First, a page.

Qatari-led mediators gave Lebanon’s Hezbollah-led opposition a deadline of today to respond to proposals aimed at resolving a political crisis that has brought the country to the brink of civil war.
One of the two parties asked today for more time to respond” to two proposals put forward by the committee to break the political deadlock, Qatari Minister of State for Foreign Affairs Ahmed bin Abdullah al-Mahmud told reporters in Doha, where the talks were in their fifth day.
The committee, which is chaired by Qatari Prime Minister Sheikh Hamad bin Jassem bin Jabr al-Thani, “has agreed to give time until tomorrow,” Mahmud said.
He did not name the side that sought an extension, but a delegate of the Western-backed government said the extra time had been demanded by the Hezbollah-led opposition, which is supported by Iran and Syria.
The negotiations in Doha, which aim to prevent Lebanon sliding back into sectarian strife, follow the Arab League’s intervention last week to end the country’s worst domestic fighting since the 1975 to 1990 civil war.
Mahmud said the Qatari prime minister put forward “two proposals for a solution to the leaders of the majority and the opposition,” but did not reveal either package.
We hope the two parties will reach agreement on one of these two proposals,” he said.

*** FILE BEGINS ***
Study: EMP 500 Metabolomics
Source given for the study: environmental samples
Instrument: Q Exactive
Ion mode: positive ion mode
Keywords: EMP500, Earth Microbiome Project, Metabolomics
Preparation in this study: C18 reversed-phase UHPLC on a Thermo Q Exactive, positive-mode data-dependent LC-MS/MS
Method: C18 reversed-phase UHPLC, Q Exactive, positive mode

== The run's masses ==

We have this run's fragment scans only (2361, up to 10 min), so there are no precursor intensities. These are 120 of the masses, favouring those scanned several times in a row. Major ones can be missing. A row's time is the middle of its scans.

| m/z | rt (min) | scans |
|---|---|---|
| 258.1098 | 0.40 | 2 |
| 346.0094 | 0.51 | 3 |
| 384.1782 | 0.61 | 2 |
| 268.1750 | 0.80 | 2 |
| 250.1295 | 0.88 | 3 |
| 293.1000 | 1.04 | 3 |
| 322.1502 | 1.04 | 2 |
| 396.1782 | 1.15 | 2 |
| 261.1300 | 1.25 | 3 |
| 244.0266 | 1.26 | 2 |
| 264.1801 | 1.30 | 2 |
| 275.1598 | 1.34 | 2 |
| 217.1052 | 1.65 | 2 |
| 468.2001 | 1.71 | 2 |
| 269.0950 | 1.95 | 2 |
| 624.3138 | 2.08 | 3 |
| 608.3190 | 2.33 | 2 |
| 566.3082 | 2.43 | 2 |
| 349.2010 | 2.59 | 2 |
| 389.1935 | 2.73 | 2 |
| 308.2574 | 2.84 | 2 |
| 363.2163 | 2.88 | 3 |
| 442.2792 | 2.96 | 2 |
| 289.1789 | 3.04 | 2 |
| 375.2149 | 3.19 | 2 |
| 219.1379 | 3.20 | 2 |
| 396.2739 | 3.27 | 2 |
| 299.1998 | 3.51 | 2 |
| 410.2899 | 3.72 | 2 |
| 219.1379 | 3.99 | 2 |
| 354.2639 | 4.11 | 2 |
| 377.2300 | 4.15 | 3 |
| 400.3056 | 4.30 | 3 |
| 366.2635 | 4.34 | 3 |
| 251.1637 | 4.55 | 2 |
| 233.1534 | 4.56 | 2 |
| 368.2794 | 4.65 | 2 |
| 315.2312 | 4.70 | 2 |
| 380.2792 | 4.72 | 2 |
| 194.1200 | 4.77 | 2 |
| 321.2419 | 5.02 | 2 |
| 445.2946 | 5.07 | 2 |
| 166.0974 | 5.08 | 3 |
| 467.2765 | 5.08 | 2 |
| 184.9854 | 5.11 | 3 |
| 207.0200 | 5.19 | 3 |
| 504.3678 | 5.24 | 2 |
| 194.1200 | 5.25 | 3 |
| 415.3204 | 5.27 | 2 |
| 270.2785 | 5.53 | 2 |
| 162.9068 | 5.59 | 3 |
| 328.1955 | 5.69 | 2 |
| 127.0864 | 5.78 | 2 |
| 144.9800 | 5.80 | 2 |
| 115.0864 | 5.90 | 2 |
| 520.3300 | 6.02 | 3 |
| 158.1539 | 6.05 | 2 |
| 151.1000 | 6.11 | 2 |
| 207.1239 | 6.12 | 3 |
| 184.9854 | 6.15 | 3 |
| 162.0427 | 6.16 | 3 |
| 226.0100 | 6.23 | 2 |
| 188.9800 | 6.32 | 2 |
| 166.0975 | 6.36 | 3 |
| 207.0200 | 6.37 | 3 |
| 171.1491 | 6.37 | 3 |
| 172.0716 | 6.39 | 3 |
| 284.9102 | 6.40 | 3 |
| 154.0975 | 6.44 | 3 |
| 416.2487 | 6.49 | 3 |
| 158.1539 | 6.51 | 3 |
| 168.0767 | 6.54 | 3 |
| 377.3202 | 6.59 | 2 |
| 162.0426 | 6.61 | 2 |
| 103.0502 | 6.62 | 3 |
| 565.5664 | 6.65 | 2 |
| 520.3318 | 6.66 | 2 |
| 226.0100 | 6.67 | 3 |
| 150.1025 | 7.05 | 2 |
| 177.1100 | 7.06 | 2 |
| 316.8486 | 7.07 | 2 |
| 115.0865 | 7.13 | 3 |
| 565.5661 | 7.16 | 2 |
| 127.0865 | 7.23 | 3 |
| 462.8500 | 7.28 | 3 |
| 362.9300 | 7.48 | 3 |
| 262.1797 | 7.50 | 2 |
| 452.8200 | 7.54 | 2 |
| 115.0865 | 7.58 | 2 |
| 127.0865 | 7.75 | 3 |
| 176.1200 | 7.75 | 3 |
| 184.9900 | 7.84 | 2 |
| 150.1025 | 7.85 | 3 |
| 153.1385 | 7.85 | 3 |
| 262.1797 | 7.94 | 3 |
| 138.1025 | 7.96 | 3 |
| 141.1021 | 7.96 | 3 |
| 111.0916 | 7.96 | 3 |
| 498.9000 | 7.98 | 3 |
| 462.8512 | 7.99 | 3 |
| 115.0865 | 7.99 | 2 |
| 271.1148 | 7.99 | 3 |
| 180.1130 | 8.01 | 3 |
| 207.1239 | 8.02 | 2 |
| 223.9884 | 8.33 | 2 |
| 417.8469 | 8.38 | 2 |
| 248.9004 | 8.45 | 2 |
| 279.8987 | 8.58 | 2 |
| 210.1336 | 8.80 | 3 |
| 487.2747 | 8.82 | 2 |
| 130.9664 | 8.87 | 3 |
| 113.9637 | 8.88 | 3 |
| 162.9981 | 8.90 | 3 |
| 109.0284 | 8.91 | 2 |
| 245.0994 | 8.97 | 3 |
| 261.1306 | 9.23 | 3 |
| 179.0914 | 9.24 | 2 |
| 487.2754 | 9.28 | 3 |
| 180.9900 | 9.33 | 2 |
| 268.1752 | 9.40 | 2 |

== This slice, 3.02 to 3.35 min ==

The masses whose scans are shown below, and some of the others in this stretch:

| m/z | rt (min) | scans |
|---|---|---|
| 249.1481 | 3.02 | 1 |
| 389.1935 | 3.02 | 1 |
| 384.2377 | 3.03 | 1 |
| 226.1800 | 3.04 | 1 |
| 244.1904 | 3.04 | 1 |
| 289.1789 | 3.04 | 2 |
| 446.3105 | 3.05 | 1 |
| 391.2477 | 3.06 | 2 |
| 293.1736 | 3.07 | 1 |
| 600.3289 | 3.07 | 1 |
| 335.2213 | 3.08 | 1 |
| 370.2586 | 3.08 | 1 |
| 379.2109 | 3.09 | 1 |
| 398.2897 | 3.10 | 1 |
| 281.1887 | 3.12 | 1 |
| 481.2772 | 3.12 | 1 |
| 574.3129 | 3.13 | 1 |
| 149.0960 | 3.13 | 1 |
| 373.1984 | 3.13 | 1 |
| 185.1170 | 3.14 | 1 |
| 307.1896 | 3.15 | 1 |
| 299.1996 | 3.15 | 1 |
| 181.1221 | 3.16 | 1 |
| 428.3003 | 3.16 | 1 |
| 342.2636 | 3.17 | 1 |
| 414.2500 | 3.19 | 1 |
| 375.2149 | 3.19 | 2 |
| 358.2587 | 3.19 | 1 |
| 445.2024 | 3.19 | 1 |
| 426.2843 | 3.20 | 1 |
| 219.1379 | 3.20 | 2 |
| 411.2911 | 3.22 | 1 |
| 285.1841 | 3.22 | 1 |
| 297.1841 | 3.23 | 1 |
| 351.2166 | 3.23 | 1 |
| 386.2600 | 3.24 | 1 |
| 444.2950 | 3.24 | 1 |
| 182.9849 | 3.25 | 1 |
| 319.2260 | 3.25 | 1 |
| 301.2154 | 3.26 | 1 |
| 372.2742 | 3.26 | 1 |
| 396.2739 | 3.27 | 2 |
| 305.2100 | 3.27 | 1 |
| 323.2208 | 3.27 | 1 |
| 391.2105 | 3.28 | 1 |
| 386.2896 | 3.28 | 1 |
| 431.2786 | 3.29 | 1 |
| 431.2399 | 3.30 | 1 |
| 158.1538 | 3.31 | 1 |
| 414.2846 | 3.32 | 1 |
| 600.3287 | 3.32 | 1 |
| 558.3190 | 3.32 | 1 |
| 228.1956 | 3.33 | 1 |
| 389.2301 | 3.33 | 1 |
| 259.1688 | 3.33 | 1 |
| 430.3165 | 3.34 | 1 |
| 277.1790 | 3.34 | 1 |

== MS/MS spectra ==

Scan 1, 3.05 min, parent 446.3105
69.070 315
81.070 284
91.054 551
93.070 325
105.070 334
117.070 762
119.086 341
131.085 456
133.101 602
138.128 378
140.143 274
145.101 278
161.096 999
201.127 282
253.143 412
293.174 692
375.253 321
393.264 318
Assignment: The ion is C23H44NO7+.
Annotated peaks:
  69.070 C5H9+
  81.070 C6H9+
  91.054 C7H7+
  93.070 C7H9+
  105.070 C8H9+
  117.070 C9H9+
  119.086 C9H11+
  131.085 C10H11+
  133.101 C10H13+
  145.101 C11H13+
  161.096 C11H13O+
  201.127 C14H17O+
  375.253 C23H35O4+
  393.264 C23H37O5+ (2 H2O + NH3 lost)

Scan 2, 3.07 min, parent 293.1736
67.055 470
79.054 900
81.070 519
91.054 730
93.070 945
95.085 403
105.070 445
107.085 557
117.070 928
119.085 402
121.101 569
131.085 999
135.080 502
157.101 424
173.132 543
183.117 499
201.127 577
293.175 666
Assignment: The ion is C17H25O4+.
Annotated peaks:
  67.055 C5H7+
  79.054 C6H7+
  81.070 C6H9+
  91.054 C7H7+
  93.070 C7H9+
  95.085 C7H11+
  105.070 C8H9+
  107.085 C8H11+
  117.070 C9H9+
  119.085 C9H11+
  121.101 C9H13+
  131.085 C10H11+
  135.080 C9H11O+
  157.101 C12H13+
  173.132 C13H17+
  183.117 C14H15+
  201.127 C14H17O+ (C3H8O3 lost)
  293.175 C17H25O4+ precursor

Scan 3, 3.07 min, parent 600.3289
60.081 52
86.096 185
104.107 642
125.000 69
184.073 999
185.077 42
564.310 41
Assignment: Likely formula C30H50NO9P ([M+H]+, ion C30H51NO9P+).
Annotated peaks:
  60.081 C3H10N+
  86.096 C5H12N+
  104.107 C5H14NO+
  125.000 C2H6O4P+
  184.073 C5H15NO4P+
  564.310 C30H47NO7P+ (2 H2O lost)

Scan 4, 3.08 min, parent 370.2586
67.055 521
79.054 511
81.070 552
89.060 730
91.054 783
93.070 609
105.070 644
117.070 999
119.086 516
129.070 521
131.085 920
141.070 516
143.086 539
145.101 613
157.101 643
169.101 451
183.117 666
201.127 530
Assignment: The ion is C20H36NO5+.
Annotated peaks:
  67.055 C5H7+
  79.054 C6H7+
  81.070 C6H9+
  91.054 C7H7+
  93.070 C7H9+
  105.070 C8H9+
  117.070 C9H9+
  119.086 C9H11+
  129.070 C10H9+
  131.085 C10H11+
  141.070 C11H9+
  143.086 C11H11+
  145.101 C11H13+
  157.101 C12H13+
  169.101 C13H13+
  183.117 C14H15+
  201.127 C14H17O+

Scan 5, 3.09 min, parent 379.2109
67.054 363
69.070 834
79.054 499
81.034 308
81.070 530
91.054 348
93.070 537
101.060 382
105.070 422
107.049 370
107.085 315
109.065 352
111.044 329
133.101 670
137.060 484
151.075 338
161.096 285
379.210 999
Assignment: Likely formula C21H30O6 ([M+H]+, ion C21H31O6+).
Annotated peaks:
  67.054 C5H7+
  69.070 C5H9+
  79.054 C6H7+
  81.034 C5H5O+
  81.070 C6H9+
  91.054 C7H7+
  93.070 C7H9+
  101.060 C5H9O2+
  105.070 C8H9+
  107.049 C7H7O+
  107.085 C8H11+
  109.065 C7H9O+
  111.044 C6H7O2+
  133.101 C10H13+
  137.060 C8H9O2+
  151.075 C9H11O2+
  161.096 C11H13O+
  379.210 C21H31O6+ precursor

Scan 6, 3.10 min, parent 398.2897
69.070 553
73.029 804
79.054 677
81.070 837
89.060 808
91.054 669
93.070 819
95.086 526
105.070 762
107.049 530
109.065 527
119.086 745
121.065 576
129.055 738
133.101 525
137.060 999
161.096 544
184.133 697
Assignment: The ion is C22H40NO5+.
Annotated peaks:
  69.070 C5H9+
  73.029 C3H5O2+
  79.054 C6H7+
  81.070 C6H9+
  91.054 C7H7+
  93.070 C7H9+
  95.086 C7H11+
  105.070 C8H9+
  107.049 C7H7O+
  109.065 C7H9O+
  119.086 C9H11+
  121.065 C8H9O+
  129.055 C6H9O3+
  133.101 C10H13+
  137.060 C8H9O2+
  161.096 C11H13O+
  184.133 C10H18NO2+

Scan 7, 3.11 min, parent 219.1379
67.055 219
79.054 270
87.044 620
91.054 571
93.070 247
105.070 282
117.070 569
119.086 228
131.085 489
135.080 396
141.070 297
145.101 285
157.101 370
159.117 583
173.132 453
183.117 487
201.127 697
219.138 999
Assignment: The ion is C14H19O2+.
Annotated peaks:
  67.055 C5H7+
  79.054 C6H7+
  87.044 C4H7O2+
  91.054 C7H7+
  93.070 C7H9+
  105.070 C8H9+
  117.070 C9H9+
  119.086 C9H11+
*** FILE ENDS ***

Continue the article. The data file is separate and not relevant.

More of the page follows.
“We are not the party that asked for the postponement,” government minister Ahmed Fatfat told al Jazeera television.
Agreement on the election law and power sharing in Cabinet — where the opposition has demanded a veto — would pave the way for parliament to elect army chief General Michel Suleiman as president, a post that has been vacant since last November.
On Monday, the opposition rejected a proposal calling for postponement of talks on its calls for a new electoral law for parliamentary polls due next year while a new president is elected and a national unity government formed.
The rivals are also deadlocked over the electoral division of Beirut — the bedrock of support for Saad al-Hariri, a Sunni Muslim leader of the US-backed ruling coalition and close ally of Saudi Arabia.
The boundaries of electoral constituencies will help shape the outcome of next year’s elections.
Analysts said the mediators still held out hopes of success, but that their 24-hour deadline might simply be postponing failure.
“It seems the Arab committee sees itself halfway between both,” political columnist Abdel Wahab Badrakhan said. “For the first time in the conference the opposition finds itself cornered and having to respond clearly.”
The deadlock has worsened a crisis that erupted back in November 2006 when six pro-Syrian ministers quit the Cabinet of Prime Minister Fuad Siniora that has the support of Washington and Riyadh.
The 18-month-old deadlock erupted into sectarian fighting earlier this month that saw 65 people killed and during which Hezbollah and its Shiite allies briefly seized Sunni areas of mainly Muslim west Beirut.
Qatar has also proposed including a clause in the final statement of the talks requiring all sides to renounce any new resort to armed violence in internal disputes. Hezbollah was the only group not required to disarm after the civil war.